It’s not often you come across something completely new in a cookbook. I mean, recipes you haven’t tried yet, yes, but completely new ideas? Like baked yoghurt? I had no idea you could bake yoghurt. But as soon as I knew you could, I wanted to. Especially if it involved frangelico, which is a deliciously sweet hazelnut liqueur that I like to have around. And the great thing about this is, once you’ve discovered the technique, the variations are pretty much endless: imagine it with another liqueur, or the alternative listed in the book, baked yoghurt with fig jam. If I’d had fig jam, that might have been a tough decision, but I think the frangelico still would have edged it.
So the book describes these puddings as having the texture of the top bit of a cheesecake – I found mine turned out a bit more moussey than that, but then I didn’t cool them for very long. Either way, boozy yoghurt mousse was nice. And it really works in the way that a cheesecake works, with that satisfying combination of dairy and sweetness and richness. This was pudding after the Moroccan chicken and it went down perfectly, even on an already full belly.
Baked yoghurt with frangelico Serves 4
I’ve reproduced the quantities as written, although you could halve it, as I did, safe in the knowledge that I have another recipe coming up to use the other half of the condensed milk. Also, I ended up leaving out the lime and hazelnuts because I didn’t have a lime and was feeling lazy.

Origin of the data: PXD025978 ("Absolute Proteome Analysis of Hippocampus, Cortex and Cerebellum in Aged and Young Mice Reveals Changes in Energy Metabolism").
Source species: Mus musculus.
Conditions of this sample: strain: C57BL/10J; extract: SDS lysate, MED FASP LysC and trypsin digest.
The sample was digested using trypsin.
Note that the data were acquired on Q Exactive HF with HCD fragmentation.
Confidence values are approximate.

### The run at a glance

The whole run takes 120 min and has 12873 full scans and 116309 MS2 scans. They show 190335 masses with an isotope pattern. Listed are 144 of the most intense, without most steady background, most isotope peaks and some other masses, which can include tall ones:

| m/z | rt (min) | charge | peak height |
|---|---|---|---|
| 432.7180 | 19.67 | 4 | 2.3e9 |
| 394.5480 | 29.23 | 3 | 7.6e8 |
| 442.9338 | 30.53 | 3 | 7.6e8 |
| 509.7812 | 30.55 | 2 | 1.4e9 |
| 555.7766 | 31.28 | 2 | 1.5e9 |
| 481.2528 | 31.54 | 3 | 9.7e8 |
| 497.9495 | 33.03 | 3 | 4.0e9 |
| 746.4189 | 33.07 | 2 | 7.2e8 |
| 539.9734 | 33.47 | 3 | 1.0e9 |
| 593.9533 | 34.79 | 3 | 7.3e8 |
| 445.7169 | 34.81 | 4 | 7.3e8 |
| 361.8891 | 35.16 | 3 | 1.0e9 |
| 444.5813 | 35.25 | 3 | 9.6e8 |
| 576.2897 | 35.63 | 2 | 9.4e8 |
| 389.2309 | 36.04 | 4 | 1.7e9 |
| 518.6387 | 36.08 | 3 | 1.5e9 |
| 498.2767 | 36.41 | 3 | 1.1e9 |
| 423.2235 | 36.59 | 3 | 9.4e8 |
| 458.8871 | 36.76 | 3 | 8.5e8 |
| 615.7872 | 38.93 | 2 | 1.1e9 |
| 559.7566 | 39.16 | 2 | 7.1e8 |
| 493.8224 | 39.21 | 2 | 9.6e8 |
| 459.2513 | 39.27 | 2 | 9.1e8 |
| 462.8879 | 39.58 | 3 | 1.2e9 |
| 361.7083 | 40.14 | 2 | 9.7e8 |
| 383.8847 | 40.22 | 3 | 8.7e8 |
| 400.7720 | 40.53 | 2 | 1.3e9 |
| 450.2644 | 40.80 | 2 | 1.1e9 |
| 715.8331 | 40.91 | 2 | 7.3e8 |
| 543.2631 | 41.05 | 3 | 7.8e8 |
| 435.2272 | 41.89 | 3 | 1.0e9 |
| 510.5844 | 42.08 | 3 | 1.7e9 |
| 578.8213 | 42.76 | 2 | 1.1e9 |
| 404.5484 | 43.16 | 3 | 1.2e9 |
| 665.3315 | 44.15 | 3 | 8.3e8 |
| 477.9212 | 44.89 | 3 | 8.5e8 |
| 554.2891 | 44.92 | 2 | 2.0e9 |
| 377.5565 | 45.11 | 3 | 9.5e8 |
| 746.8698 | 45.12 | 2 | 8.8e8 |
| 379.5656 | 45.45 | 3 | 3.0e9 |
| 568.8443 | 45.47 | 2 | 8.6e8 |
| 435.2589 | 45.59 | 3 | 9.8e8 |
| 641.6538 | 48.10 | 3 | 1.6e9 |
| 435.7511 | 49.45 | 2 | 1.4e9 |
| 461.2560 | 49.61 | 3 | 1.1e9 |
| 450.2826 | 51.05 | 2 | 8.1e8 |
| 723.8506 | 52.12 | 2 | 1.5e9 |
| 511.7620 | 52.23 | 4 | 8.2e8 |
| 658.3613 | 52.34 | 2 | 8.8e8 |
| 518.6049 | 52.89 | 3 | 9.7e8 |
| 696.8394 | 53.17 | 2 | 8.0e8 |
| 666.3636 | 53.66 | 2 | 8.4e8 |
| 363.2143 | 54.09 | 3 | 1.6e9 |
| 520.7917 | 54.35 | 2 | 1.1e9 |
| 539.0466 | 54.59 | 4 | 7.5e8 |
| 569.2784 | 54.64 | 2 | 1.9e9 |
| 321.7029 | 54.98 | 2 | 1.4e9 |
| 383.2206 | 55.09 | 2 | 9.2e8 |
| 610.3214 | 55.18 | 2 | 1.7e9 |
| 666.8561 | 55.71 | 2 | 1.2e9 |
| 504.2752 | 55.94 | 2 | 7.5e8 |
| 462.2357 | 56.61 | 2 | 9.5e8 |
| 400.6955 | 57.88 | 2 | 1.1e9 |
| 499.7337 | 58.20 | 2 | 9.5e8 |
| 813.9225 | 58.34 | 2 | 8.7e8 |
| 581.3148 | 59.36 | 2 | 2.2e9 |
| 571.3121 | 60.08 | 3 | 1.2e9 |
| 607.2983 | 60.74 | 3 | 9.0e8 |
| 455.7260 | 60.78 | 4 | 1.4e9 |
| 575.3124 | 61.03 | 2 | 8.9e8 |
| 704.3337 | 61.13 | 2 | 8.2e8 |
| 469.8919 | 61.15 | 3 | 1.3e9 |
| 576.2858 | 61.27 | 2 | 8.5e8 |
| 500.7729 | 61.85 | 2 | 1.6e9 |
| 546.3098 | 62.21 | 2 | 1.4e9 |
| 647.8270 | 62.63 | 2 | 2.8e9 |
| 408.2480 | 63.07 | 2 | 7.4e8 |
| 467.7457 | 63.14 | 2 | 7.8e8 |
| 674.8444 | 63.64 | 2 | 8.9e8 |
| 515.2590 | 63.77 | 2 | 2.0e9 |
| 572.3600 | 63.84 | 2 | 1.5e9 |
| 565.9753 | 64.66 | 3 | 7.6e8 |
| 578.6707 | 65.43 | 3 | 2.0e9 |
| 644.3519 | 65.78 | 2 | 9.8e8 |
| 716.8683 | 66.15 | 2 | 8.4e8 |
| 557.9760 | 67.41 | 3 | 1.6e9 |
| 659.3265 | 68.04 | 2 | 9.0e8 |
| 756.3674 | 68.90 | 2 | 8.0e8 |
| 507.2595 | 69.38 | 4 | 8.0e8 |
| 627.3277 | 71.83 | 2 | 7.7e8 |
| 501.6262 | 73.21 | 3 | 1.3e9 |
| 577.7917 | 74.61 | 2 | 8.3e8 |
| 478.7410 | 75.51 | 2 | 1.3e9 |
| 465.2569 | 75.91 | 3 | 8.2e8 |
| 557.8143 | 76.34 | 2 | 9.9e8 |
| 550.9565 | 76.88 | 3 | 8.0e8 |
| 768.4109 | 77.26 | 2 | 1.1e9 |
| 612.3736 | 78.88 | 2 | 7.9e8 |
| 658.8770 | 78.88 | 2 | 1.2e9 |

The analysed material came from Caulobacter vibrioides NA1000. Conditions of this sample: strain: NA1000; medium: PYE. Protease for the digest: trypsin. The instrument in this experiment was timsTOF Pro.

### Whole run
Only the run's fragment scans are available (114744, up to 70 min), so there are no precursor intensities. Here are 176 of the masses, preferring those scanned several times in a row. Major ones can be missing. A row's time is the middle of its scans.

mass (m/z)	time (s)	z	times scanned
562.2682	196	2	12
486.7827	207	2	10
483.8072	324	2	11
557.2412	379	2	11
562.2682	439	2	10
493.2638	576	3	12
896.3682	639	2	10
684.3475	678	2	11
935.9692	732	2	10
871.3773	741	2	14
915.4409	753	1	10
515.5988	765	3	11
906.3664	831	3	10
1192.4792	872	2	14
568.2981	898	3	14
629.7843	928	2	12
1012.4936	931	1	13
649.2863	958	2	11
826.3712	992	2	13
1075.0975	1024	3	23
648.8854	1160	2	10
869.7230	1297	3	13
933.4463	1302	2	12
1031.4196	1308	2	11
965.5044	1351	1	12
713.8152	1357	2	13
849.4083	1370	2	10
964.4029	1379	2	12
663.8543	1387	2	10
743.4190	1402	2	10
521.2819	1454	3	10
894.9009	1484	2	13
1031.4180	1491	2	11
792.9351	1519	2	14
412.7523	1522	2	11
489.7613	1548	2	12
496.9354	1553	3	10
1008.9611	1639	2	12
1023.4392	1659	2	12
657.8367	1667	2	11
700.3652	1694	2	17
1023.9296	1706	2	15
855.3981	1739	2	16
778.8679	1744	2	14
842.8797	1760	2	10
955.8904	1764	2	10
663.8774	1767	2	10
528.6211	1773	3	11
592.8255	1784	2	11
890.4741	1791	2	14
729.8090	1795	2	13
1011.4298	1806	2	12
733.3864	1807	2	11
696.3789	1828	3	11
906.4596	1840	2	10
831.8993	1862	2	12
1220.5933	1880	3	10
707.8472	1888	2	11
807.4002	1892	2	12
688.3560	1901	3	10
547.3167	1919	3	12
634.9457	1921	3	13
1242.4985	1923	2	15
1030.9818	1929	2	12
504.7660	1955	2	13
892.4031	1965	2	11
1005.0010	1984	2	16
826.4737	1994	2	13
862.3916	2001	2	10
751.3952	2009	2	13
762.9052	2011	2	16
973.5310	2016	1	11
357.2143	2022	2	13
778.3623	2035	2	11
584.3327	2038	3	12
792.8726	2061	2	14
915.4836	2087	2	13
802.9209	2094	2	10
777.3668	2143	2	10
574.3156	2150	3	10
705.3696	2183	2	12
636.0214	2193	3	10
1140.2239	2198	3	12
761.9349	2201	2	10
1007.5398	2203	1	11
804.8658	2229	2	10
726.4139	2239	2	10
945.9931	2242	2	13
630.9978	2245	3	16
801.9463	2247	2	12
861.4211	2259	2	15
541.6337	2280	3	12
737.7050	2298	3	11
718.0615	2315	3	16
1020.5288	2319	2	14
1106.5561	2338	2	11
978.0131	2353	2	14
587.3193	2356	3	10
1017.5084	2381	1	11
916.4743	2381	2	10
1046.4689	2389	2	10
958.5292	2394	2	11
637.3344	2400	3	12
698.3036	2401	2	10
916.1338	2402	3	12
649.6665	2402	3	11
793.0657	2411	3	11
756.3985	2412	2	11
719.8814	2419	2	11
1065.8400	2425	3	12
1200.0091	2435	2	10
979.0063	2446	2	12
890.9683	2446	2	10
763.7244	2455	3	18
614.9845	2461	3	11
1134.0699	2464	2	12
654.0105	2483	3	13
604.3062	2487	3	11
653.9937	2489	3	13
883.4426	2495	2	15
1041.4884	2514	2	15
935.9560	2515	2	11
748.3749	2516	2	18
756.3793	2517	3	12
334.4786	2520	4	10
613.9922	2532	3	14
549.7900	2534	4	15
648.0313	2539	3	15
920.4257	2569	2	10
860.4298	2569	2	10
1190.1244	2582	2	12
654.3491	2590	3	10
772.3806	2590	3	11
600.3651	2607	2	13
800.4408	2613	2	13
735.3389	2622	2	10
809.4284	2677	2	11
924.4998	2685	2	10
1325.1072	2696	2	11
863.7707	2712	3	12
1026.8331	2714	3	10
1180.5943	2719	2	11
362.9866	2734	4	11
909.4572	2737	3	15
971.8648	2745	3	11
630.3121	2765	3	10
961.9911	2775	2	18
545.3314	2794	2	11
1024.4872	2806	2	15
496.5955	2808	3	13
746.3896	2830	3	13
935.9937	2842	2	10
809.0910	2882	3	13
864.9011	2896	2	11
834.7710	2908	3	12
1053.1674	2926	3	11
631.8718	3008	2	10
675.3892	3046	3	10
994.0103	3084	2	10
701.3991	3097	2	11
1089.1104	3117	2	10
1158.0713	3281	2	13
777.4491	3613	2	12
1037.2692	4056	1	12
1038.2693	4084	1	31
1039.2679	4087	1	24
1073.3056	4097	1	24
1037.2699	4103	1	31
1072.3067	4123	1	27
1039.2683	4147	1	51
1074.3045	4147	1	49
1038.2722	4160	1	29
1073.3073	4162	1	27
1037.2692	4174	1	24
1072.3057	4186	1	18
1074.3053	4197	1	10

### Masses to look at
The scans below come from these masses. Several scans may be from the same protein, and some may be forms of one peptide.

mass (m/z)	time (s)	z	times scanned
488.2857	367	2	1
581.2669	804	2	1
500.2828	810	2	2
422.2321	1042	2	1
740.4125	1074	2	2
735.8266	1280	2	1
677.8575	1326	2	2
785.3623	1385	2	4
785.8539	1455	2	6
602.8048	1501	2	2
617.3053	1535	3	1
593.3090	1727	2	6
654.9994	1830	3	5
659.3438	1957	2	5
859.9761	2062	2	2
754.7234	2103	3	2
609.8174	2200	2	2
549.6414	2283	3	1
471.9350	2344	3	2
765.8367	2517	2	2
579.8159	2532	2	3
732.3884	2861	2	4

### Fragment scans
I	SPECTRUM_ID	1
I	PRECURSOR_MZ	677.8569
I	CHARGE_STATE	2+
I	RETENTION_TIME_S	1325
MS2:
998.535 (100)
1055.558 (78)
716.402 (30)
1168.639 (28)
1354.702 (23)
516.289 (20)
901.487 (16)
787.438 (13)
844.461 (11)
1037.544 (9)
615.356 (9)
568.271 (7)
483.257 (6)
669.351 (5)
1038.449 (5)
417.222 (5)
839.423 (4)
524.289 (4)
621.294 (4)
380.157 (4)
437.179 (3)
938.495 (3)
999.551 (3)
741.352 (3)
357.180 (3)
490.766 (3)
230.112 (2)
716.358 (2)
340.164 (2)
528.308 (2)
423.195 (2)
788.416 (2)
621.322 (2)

500g natural yoghurt (I used the Rachel’s whole milk one)
1 x 397g tin of condensed milk
1 small lime (optional)
100ml frangelico liqueur
3 handfuls hazelnuts (optional)
Preheat the oven to 180c. Measure out the yoghurt and whisk so there is no contrast between curd and whey – I didn’t need to do this as my yoghurt seemed fairly well homogenised. Pour in the condensed milk and beat. Now grate in the lime zest, if using, and pour in the liqueur. Pour the mixture into four ramekins – it may stretch to five. I actually filled two mugs with my half measures, so either Rosie’s ramekins are bigger than mine (ooh!) or my yoghurt measurements were very imprecise, which is entirely possible. And, come to think of it, that might be why mine didn’t set quite so much.
Place the ramekins on a roasting tin and fill with water until it comes two-thirds of the way up the puddings. Place the tray in the oven for 20 minutes. When ready, they should only wobble slightly in the centre. They will emulsify as they cool.
If using the hazelnuts, roughly chop and toast them and sprinkle over the tops of the yoghurt pots.
Adapted from Rosie Lovell’s ‘Spooning With Rosie’.